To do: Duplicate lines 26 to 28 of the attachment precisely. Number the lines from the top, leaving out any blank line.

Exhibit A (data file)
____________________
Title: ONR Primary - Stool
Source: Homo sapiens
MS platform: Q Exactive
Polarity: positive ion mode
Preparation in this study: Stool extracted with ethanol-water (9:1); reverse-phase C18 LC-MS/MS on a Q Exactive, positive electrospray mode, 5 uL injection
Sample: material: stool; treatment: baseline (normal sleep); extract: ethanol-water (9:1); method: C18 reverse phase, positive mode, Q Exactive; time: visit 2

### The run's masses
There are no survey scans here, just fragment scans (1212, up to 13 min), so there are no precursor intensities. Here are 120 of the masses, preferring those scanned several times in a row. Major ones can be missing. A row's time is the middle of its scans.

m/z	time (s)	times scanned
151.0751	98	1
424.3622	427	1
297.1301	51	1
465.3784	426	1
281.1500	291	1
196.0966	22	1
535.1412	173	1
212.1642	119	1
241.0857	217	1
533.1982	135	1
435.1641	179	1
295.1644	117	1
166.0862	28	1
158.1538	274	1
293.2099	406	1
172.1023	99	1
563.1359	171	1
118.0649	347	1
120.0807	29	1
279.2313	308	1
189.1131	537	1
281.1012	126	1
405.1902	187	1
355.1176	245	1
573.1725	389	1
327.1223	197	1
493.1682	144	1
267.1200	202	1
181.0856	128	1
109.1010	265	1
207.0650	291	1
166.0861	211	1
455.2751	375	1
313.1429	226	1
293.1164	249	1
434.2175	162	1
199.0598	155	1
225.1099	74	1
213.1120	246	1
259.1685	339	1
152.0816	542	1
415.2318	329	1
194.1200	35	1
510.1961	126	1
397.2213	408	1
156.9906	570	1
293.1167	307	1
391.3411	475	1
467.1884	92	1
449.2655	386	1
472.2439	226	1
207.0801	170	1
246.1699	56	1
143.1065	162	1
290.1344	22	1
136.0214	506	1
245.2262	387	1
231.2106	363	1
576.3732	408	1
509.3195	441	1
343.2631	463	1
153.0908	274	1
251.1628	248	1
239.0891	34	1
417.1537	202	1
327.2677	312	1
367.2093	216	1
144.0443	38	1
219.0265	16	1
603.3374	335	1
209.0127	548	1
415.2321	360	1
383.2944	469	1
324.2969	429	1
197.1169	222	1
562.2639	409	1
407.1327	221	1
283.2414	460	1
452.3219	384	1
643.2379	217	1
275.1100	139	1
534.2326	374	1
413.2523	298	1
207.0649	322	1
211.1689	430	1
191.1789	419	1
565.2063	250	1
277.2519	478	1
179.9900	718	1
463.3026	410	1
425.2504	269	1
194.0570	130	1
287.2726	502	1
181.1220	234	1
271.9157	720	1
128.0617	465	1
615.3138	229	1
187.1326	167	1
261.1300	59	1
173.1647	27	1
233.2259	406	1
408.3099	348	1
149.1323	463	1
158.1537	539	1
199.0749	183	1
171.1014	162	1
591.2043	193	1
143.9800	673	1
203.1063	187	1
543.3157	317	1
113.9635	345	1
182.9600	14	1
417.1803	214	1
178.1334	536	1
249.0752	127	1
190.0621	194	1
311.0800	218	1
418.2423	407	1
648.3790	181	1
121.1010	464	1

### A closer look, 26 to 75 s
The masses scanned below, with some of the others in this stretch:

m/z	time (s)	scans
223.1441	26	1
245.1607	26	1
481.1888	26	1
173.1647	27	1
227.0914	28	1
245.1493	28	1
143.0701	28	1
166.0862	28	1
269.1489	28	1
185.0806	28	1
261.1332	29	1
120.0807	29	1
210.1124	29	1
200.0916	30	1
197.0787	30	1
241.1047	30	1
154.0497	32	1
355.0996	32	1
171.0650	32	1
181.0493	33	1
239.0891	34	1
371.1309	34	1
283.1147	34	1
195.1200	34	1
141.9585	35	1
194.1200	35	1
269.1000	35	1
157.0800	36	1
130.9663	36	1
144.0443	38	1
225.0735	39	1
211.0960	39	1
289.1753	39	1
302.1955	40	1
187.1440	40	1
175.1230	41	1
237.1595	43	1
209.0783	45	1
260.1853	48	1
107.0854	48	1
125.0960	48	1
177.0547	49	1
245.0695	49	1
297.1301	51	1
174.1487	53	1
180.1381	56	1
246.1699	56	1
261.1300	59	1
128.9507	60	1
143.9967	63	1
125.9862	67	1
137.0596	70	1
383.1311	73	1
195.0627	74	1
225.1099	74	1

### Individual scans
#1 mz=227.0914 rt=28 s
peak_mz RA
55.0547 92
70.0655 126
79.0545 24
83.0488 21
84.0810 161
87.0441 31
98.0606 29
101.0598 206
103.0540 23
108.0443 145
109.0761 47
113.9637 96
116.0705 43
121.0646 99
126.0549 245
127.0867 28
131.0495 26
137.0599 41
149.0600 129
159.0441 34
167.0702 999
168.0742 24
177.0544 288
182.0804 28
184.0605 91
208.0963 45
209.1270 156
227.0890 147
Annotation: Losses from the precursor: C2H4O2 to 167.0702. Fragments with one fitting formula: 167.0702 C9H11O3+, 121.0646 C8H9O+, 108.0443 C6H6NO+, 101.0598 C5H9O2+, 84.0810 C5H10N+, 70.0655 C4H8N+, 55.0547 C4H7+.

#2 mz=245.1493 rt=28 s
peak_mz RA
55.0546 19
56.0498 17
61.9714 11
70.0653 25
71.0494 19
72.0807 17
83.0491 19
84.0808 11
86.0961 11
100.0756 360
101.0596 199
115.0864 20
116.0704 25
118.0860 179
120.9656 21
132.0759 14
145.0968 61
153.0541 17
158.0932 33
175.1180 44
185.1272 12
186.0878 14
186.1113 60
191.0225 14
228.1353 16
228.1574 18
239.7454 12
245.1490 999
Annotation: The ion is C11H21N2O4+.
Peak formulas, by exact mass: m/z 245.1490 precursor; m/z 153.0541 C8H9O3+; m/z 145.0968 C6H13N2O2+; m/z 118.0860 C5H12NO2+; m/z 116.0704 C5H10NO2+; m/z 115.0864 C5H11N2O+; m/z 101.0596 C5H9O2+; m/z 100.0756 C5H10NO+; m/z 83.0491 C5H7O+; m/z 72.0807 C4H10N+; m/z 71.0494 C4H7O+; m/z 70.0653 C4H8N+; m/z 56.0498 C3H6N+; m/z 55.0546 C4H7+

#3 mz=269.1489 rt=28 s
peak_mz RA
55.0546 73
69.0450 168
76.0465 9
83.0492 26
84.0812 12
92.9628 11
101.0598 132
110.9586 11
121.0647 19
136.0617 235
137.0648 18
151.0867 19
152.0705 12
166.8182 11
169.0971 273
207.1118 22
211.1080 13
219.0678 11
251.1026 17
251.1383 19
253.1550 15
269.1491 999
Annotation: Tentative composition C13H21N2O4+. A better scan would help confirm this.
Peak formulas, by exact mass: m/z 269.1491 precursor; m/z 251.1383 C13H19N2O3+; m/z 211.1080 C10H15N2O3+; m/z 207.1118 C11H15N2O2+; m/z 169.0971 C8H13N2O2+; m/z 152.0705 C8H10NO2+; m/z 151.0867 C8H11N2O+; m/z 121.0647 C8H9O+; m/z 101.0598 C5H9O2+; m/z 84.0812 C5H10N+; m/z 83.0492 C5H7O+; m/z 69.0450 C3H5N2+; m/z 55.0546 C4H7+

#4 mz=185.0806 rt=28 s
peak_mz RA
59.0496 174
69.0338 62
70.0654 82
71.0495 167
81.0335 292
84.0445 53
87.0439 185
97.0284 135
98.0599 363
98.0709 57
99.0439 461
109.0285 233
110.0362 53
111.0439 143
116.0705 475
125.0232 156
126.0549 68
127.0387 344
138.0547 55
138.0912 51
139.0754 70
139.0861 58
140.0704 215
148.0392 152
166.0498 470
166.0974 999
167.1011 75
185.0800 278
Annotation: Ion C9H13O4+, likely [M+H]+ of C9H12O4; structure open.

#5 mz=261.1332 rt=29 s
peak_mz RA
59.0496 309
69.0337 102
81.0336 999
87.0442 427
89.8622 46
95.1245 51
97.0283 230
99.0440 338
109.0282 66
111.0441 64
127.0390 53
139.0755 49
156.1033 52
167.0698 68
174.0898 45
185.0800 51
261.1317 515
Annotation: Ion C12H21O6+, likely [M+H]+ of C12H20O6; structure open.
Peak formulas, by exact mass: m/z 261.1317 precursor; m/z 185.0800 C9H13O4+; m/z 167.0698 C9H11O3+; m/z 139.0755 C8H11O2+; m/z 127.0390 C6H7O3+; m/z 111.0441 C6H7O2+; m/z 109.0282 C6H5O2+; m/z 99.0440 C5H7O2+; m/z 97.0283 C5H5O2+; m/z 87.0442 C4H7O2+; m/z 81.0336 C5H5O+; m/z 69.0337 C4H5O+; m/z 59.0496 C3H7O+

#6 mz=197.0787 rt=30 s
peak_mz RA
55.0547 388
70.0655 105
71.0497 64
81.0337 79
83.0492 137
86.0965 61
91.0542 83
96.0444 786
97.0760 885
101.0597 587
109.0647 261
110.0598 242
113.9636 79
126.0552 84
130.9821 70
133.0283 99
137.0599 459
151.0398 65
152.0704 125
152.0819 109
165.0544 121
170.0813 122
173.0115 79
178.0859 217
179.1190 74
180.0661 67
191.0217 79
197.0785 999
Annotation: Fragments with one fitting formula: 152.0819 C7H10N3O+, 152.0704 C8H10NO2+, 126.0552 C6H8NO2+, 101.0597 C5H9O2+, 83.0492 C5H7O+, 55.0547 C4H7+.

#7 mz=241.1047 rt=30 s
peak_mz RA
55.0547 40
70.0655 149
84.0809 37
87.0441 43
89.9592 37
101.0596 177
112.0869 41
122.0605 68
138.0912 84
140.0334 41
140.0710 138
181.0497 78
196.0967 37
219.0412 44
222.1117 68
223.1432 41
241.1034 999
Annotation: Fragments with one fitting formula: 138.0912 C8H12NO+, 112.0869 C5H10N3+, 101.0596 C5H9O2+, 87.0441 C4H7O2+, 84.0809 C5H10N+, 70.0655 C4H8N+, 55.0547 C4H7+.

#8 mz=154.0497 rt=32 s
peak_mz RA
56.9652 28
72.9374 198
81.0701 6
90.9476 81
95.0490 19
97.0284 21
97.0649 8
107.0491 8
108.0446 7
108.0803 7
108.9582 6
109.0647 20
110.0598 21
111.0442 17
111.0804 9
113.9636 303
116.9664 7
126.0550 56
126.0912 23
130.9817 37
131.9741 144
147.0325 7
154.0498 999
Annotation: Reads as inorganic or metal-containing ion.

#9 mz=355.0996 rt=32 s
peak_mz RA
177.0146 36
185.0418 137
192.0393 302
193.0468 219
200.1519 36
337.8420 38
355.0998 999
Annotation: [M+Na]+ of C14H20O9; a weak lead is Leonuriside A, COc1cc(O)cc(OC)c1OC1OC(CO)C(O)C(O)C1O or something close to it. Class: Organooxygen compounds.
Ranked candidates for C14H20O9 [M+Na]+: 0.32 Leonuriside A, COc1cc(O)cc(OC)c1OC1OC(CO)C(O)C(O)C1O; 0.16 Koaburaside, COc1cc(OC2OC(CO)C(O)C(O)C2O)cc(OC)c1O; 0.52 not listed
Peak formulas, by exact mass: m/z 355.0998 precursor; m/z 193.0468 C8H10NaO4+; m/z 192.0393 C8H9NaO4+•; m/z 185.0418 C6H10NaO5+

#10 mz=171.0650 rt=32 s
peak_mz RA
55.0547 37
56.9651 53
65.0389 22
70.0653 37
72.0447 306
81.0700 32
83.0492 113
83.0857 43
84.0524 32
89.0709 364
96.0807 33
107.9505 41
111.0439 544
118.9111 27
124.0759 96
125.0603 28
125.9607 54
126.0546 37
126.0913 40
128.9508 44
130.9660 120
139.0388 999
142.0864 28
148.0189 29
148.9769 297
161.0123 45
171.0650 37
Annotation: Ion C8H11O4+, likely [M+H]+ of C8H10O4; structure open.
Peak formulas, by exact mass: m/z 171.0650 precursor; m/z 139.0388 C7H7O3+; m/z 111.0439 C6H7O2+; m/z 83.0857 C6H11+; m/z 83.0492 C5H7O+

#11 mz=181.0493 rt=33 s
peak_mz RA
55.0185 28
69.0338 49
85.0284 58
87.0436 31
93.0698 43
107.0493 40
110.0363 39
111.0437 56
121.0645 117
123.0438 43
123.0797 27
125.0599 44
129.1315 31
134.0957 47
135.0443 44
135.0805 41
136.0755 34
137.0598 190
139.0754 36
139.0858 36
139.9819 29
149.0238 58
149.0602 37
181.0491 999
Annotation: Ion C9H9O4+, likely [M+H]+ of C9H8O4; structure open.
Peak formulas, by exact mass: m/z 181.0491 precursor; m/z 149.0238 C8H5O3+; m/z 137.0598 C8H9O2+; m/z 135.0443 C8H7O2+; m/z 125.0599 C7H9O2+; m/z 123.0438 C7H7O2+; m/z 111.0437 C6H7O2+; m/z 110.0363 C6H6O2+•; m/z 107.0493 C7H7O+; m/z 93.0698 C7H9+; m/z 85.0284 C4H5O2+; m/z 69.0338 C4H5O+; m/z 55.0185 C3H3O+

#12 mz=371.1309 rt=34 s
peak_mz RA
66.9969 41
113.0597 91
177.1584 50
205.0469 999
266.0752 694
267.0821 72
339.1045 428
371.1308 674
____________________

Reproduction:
563.1359	171	1
118.0649	347	1
120.0807	29	1